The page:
Crippled by shyness, the newly christened Dorothy Stratten missed out on the 25th-anniversary Playmate gig — but went to work — and earned her green card — as a Bunny at the Playboy Club West, where she wasn’t old enough to serve alcohol.
When she was fast-tracked to Playmate of the Month for August 1979, “small-time hustler” Snider tightened his grip on his asset. To prove her loyalty, and against Hef’s wishes, she married Snider two months before her issue hit newsstands.
From Svengali to shooting star
“She was on the phone with him daily when we shot her,” says Grabowski. “She would call and tell him how great it was going. She thought that whatever success she was having — and it was embryonic at that point — was totally due to Paul.”
Soon, however, Stratten was booking mainstream acting roles, from a low-budget horror flick, “Autumn Born,” to guest shots on “Buck Rogers in the 25th Century” and “Fantasy Island.” Meanwhile, her husband was blowing her earnings on a series get-rich-quick male stripper shows.
In 1980, she was named Playmate of the Year and headlined the Playboy-produced sci-fi film “Galaxina.” It was that year when she met Oscar-nominated filmmaker Peter Bogdanovich (“The Last Picture Show,” “Paper Moon”), newly single after a high-profile split from actress Cybill Shepherd — and cruising at the Playboy Mansion.
He fell “madly in love” with Stratten — and wrote a wholesome, girl next door role specifically for her in his film “They All Laughed,” starring opposite A-listers Audrey Hepburn and John Ritter.
Stratten was fast outgrowing her Svengali and seeing through his exploitation, “The Death of a Playmate” reports. An enraged Snider was banned by Hef from the Playboy Mansion — and his trophy wife stopped returning his calls.
When she and Bogdanovich returned from location shoots in New York City, they moved in together. Stratten informed Snider she wanted to discuss a divorce settlement.
Former Los Angeles homicide detective Richard DeAnda tells ABC’s crew how Snider scoured classified ads for a shotgun — and bought one on Aug. 13, 1980.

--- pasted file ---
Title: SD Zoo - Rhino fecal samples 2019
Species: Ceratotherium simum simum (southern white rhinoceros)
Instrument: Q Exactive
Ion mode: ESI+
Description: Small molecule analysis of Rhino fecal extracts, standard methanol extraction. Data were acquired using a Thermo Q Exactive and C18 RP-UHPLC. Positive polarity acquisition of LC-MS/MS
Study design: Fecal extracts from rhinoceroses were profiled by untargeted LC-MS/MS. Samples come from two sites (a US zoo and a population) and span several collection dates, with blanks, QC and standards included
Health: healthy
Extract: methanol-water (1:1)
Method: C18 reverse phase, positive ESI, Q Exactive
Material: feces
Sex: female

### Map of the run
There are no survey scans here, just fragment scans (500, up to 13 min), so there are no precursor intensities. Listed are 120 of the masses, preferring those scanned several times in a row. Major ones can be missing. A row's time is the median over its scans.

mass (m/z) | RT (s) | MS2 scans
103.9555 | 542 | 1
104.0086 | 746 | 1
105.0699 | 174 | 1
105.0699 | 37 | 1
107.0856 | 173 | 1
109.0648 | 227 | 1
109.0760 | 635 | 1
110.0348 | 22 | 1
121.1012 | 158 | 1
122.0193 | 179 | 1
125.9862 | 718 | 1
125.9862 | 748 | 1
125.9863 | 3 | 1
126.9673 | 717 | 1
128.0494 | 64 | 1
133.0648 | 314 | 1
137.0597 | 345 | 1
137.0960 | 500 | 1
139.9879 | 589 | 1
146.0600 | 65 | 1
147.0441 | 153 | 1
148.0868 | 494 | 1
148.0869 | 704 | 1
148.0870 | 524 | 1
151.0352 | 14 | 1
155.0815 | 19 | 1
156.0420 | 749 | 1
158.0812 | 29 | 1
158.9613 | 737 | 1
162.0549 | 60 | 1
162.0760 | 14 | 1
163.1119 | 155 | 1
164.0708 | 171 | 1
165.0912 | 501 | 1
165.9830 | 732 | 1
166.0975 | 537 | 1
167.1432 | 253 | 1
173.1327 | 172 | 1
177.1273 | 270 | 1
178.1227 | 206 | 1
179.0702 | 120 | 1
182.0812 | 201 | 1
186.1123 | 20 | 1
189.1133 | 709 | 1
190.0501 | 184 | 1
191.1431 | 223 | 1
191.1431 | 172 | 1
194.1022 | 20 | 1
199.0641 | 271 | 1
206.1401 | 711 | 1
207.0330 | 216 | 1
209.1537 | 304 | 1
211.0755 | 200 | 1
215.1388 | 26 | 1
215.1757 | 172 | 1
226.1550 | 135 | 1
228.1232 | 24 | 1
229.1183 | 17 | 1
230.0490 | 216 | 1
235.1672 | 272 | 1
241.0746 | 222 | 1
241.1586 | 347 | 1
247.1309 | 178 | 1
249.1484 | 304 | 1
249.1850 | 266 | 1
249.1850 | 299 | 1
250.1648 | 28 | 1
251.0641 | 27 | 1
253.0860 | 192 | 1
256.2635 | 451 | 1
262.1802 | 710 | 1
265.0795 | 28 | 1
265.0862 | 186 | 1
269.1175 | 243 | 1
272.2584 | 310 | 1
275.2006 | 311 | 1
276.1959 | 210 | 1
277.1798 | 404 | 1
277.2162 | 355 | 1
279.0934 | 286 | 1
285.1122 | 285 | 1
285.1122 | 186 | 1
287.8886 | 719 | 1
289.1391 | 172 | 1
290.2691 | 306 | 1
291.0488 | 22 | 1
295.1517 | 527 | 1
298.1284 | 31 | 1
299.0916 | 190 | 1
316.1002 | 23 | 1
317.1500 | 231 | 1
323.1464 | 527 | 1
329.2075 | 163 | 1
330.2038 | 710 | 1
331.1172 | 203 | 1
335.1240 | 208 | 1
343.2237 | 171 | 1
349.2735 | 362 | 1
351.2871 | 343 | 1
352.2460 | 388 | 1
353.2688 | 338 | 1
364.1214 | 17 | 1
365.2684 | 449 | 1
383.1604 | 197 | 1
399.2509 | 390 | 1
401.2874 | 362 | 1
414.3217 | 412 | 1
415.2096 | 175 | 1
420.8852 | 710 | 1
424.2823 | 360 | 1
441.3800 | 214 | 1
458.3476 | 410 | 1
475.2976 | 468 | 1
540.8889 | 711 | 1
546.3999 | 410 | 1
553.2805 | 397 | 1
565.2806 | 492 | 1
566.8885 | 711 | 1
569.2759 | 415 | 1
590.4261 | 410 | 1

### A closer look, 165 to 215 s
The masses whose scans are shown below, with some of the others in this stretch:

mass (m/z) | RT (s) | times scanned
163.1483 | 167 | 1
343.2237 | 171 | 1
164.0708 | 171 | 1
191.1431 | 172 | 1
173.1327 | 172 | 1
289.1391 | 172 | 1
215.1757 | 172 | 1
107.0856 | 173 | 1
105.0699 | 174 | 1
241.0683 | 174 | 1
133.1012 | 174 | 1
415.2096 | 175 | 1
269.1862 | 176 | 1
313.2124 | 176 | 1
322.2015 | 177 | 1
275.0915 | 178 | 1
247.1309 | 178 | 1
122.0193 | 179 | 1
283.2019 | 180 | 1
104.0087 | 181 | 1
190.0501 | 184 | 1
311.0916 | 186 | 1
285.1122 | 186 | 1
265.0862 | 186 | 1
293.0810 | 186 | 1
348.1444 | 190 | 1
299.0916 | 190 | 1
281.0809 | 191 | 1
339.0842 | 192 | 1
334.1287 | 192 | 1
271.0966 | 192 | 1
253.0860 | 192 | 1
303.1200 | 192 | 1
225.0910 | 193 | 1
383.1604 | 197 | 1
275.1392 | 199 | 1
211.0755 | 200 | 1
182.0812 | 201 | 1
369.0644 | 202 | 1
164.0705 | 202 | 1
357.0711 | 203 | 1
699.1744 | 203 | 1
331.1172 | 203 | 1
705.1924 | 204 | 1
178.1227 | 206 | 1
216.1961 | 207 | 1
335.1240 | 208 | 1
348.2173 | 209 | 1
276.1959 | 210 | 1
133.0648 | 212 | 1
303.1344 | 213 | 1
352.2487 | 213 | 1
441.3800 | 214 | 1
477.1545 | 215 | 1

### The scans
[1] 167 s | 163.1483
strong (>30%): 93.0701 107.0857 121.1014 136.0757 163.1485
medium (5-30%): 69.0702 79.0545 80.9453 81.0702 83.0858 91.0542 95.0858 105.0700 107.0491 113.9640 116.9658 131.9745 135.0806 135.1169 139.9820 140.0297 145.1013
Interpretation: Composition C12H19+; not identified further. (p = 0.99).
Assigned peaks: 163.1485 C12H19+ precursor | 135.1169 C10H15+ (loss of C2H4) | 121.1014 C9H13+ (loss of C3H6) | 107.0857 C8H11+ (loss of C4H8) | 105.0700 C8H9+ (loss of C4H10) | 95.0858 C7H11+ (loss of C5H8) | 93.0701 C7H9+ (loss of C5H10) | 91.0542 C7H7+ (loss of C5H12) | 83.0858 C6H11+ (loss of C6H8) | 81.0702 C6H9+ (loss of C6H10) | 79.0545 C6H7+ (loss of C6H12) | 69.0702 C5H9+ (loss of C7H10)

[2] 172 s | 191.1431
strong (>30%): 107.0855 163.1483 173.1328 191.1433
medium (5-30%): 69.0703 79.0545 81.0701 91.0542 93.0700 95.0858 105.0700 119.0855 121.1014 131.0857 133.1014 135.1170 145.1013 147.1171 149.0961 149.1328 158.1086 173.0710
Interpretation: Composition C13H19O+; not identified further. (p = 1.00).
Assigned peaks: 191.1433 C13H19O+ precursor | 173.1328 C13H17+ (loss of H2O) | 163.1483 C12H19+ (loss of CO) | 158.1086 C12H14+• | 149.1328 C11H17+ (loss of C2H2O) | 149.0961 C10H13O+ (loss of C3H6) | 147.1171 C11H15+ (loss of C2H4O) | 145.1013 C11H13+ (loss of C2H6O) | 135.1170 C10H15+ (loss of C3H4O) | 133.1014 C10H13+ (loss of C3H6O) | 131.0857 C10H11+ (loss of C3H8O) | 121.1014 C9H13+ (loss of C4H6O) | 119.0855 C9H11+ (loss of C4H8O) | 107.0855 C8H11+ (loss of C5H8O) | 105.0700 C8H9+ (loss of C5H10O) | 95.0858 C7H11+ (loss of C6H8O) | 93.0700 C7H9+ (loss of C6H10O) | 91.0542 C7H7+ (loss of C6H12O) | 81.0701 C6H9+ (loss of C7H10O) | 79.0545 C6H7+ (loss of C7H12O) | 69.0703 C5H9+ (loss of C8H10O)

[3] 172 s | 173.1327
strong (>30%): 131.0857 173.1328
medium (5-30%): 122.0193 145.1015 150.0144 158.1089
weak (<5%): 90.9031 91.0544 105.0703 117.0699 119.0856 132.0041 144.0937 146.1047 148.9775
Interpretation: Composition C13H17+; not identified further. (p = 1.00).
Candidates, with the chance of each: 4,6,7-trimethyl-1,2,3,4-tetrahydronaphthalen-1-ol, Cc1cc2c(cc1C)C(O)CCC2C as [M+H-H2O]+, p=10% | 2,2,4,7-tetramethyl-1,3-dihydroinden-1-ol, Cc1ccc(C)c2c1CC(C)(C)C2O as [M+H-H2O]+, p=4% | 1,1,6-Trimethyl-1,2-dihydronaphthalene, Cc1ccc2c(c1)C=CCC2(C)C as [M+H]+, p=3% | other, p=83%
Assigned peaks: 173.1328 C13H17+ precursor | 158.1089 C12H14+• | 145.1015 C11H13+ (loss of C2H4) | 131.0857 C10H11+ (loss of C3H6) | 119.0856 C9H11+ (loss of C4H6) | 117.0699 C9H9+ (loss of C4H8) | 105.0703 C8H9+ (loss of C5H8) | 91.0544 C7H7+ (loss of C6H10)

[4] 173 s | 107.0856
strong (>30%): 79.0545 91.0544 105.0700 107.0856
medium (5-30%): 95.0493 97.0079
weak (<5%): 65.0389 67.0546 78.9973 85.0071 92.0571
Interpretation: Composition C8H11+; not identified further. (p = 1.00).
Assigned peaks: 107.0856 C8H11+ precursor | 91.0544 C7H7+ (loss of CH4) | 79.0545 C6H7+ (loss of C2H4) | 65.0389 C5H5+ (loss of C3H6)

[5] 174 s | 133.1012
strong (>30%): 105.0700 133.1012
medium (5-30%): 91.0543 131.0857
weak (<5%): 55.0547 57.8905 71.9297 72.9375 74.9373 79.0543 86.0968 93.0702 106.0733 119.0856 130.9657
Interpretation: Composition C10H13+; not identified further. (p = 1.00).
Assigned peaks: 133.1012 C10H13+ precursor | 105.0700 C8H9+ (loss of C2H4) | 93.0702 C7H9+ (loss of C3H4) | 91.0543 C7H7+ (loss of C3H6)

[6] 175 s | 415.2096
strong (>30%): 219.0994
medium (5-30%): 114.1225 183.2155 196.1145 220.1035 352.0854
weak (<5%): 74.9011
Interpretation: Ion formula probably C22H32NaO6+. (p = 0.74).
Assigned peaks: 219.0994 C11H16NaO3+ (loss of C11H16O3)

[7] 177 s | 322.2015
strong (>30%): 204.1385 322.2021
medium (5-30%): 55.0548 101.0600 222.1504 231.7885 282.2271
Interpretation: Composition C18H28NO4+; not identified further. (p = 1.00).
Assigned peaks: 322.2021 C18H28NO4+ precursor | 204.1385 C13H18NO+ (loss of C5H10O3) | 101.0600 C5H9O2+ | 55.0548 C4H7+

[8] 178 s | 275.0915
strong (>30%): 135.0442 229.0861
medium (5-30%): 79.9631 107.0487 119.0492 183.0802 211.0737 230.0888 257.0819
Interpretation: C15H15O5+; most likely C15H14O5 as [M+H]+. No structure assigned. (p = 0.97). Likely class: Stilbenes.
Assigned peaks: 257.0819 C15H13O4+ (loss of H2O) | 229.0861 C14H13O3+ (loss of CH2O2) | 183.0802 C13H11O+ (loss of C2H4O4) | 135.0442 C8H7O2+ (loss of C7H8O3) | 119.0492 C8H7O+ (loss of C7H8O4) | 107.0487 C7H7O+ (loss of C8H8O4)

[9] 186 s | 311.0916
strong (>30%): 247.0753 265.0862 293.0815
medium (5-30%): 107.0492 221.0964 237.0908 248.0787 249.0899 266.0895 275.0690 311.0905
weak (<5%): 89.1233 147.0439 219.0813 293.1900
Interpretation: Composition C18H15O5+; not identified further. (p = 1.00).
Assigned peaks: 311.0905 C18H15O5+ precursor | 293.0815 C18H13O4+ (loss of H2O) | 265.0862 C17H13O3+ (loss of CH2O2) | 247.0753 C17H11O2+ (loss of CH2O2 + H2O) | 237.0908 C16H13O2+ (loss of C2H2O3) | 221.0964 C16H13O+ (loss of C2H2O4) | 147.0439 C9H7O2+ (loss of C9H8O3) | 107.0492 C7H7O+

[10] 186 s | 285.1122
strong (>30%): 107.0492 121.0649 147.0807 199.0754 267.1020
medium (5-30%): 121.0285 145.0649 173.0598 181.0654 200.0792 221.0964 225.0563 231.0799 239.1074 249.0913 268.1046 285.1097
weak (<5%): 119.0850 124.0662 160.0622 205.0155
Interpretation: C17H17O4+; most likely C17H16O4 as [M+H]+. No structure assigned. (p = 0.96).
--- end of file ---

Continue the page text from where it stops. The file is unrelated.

Stratten and Snider’s former housemates, Cushner and Laurman, discovered their dead bodies the next day.
“[Paul] ultimately had to do what he did, and basically — to Hefner, to Bogdanovich, everybody else, to society in general — put up not one but two middle fingers and say, ‘That’s what you get for messing with Paul Snider,’ ” Cushner says.
“I think that if you look at the control factor of . . . forcing sex upon her, I think that’s all a part of his regaining his position of power,” DeAnda adds. “I think it was more realizing that he had no future without her and didn’t want anyone else to have a future [with] her.”
In a haunting twist of fate, Stratten was buried at Pierce Brothers Westwood Village Memorial Park — the same final resting place as inaugural Playboy cover model Marilyn Monroe.
“They All Laughed” was released on Aug. 14, 1981. It received mixed reviews at the time but has since gone on to some cult critical fame. Stratten’s truncated life also inspired the Bob Fosse-directed biopic “Star 80,” featuring Mariel Hemingway and Eric Roberts, and the TV movie “Death of a Centerfold,” starring Jamie Lee Curtis.
“To be candid, I think I lost my mind a bit,” Bogdanovich wrote in his book about Stratten, “The Killing of the Unicorn.”
“[I miss her] wisdom, her laugh, her warmth, her beauty, her humor, her charm, her elegance [and] her empathy,” the veteran filmmaker added in a later statement to Fox News. “Everything about her I miss.”